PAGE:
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Public Opinion and Crime - Conclusion

issue political presidential attention

Understanding public opinion on crime is of enormous importance to criminology. Some properties of criminal behavior (e.g., the perceived seriousness of crimes) are virtually meaningless without reference to public opinion, and some of the consequences of crime (e.g., public fear of crime) depend on public perceptions of the risk of victimization. It is not surprising, therefore, that criminologists have come to increasingly focus their attention on public opinion regarding crime and punishment.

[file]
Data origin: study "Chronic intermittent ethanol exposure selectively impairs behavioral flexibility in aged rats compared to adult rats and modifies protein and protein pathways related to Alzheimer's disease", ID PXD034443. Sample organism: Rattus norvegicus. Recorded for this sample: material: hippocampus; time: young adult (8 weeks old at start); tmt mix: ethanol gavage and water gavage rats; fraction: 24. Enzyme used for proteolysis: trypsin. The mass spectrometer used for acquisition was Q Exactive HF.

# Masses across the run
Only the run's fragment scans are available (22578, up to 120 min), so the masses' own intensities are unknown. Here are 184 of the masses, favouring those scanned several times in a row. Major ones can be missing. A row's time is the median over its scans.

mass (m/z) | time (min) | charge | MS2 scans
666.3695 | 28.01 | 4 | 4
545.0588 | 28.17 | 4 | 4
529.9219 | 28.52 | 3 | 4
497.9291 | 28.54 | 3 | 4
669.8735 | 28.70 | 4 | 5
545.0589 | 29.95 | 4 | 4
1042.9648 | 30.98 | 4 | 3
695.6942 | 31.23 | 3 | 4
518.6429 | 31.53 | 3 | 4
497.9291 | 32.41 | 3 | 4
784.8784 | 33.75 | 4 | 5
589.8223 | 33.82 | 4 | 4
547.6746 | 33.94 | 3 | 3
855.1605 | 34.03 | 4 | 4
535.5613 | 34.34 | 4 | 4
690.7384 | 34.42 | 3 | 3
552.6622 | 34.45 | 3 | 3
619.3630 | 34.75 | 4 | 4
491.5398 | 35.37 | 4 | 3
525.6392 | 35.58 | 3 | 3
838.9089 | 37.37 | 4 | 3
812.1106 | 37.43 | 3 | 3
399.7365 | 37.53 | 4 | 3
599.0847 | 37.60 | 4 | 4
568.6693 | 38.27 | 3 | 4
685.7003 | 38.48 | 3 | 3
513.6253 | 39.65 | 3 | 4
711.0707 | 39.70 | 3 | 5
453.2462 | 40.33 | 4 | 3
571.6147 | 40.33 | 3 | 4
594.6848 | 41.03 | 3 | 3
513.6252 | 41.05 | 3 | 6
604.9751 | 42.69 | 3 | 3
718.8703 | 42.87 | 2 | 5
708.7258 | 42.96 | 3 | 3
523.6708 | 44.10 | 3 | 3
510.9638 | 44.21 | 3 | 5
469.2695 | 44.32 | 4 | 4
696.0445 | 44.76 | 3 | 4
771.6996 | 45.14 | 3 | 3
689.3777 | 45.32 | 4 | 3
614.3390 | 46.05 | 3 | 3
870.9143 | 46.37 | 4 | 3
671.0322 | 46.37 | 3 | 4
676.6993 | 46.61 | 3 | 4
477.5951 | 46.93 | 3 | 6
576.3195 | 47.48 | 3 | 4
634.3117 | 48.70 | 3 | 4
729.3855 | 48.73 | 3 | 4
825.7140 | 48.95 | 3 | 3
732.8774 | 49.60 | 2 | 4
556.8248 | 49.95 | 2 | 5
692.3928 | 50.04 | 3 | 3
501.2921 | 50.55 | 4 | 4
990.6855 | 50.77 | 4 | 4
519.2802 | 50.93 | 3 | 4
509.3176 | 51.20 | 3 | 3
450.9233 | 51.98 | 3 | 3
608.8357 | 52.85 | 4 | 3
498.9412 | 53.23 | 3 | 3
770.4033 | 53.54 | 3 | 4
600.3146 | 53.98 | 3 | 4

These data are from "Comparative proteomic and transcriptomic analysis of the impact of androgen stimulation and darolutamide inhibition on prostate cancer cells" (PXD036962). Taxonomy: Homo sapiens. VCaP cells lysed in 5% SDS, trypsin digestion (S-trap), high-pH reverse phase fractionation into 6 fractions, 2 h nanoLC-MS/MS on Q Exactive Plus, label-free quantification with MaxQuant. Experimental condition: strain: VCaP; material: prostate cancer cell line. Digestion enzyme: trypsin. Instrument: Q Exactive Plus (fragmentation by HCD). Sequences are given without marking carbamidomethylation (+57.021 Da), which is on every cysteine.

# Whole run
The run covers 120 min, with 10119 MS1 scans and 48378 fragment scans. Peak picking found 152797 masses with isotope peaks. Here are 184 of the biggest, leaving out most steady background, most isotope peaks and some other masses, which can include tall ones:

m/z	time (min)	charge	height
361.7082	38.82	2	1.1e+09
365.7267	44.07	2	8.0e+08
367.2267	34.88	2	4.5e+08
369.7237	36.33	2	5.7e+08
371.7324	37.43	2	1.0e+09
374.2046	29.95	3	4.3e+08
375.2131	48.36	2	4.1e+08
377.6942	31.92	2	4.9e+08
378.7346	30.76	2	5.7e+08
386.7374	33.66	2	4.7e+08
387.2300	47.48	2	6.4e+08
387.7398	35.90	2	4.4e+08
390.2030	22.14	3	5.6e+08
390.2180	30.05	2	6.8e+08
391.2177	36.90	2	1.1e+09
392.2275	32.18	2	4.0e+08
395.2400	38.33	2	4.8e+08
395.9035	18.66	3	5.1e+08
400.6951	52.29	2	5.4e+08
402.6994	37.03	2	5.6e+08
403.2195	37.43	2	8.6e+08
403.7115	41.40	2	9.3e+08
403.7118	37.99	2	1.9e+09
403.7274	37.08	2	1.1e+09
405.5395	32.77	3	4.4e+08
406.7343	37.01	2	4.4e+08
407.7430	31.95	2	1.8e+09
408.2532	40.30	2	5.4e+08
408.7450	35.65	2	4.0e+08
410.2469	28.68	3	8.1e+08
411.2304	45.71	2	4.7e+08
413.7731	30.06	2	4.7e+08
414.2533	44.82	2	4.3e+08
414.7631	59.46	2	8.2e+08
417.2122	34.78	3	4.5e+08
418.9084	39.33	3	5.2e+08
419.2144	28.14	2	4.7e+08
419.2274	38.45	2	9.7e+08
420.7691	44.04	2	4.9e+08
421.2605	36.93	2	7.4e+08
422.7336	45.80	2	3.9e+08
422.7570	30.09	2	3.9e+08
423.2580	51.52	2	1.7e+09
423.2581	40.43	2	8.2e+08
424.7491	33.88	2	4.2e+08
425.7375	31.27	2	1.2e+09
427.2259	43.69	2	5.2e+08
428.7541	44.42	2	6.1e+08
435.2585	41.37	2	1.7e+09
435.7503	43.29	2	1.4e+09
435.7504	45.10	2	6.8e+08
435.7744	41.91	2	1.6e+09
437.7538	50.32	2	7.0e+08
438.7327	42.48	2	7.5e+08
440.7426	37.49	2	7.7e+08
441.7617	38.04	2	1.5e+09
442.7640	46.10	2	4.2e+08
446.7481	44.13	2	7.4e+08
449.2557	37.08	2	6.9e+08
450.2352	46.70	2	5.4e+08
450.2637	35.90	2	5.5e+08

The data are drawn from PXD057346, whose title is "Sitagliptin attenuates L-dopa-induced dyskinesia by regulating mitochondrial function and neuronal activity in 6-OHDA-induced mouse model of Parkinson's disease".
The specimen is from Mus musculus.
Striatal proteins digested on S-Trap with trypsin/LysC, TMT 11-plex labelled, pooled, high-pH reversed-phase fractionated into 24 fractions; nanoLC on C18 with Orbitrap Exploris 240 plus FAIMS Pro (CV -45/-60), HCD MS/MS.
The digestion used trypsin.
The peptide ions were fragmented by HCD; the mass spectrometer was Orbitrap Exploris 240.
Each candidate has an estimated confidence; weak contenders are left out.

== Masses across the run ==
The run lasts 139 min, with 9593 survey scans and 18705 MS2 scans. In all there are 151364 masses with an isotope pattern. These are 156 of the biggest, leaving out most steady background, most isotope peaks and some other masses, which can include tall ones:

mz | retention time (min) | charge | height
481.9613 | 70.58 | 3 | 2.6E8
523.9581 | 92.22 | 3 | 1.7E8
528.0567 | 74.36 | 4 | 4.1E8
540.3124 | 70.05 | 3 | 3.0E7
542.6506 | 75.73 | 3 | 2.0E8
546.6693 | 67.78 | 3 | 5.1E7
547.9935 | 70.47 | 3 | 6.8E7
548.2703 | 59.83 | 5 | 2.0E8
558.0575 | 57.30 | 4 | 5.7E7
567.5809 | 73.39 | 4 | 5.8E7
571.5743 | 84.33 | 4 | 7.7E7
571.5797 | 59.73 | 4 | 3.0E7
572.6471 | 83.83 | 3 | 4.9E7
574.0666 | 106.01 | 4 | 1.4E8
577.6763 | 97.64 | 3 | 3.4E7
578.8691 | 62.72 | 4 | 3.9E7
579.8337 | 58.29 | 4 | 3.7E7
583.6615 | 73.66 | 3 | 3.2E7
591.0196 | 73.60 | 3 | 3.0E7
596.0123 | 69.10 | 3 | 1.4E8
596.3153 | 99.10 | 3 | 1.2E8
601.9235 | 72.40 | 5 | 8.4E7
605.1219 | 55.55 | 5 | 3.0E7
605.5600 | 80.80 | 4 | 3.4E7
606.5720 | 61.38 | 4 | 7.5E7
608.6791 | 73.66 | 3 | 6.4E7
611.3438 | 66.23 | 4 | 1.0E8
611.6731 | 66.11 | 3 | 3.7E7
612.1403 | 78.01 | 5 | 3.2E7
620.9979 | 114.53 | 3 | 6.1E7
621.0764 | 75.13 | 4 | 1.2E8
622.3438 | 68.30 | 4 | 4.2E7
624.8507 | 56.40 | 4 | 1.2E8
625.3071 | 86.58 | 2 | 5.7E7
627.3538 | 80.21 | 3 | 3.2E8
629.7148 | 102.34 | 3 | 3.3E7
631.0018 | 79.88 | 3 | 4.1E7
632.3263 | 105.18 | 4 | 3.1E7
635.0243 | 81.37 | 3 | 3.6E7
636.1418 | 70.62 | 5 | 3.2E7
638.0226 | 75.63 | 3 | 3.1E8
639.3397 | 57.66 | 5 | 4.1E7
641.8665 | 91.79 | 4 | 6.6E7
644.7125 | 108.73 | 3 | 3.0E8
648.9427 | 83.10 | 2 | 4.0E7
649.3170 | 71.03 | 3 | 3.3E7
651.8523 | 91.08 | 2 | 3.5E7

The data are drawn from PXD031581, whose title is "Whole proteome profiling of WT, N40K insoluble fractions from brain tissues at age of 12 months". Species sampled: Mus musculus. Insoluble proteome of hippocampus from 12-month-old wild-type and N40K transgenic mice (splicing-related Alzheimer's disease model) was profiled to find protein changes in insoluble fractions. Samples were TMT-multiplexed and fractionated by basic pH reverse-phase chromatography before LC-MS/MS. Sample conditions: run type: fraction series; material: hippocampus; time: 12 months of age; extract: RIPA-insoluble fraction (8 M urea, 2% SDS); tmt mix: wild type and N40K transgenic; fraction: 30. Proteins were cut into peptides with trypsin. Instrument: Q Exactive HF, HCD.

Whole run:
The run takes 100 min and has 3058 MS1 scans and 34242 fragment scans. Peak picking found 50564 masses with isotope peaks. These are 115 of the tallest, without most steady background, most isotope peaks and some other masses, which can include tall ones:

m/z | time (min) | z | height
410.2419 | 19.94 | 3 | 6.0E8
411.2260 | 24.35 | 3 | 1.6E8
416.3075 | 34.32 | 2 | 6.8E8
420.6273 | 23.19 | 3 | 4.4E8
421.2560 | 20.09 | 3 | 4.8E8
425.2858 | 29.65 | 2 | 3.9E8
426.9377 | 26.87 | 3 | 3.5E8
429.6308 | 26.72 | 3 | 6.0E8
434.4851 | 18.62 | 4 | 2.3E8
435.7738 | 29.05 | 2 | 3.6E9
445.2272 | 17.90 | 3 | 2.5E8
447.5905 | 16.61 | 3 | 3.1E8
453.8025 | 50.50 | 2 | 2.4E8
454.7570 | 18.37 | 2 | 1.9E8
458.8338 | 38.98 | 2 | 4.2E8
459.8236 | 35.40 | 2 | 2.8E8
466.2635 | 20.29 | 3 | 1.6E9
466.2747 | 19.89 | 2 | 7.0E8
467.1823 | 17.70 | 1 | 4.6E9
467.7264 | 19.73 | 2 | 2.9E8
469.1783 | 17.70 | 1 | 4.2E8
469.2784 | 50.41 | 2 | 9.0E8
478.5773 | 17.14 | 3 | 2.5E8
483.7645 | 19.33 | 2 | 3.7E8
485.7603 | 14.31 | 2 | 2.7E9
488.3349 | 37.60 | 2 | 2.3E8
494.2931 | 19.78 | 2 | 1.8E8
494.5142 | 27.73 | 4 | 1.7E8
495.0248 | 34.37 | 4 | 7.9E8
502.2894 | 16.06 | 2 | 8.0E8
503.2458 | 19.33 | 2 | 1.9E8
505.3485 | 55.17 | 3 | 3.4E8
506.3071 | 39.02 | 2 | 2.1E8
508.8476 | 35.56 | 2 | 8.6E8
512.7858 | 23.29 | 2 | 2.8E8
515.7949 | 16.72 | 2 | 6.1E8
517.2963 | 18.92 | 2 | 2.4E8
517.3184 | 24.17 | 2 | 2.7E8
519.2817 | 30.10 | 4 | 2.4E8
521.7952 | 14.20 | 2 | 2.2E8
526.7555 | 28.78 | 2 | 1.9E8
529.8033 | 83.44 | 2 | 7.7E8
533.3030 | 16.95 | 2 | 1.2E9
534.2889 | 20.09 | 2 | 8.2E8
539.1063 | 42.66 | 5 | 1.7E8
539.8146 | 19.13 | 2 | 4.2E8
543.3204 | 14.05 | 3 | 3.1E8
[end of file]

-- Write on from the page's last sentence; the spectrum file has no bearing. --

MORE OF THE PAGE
That attention, unfortunately, is shared by people whose intentions are less noble. One of the more glaring and disappointing features of contemporary American politics is the tendency of political candidates to exploit and capitalize on public fear and anger over crime in an effort to win votes. Crime, in fact, has figured as a major issue in every presidential election since Richard Nixon took office, and may have been the pivotal issue in one or more presidential elections (recall the Willie Horton commercials in the Bush/Dukakis contest). At a more local level, crime regularly dominates political campaigns from the mayor's to the governor's office. The point is not that crime is not a legitimate subject of public discourse, but rather that efforts to garner votes using the issue of crime frequently transform what is an intrinsically complex subject matter into an object of sloganeering, bumper stickers, and specious efforts to demonstrate who is more "tough on crime." Rather than stimulate discussion, the transformation of crime into a political issue has acted to discourage sensible and reasoned public debate on critical issues of crime and punishment. The result, too often, has been policies that possess superficial appeal but fail to address the real problems of crime and justice.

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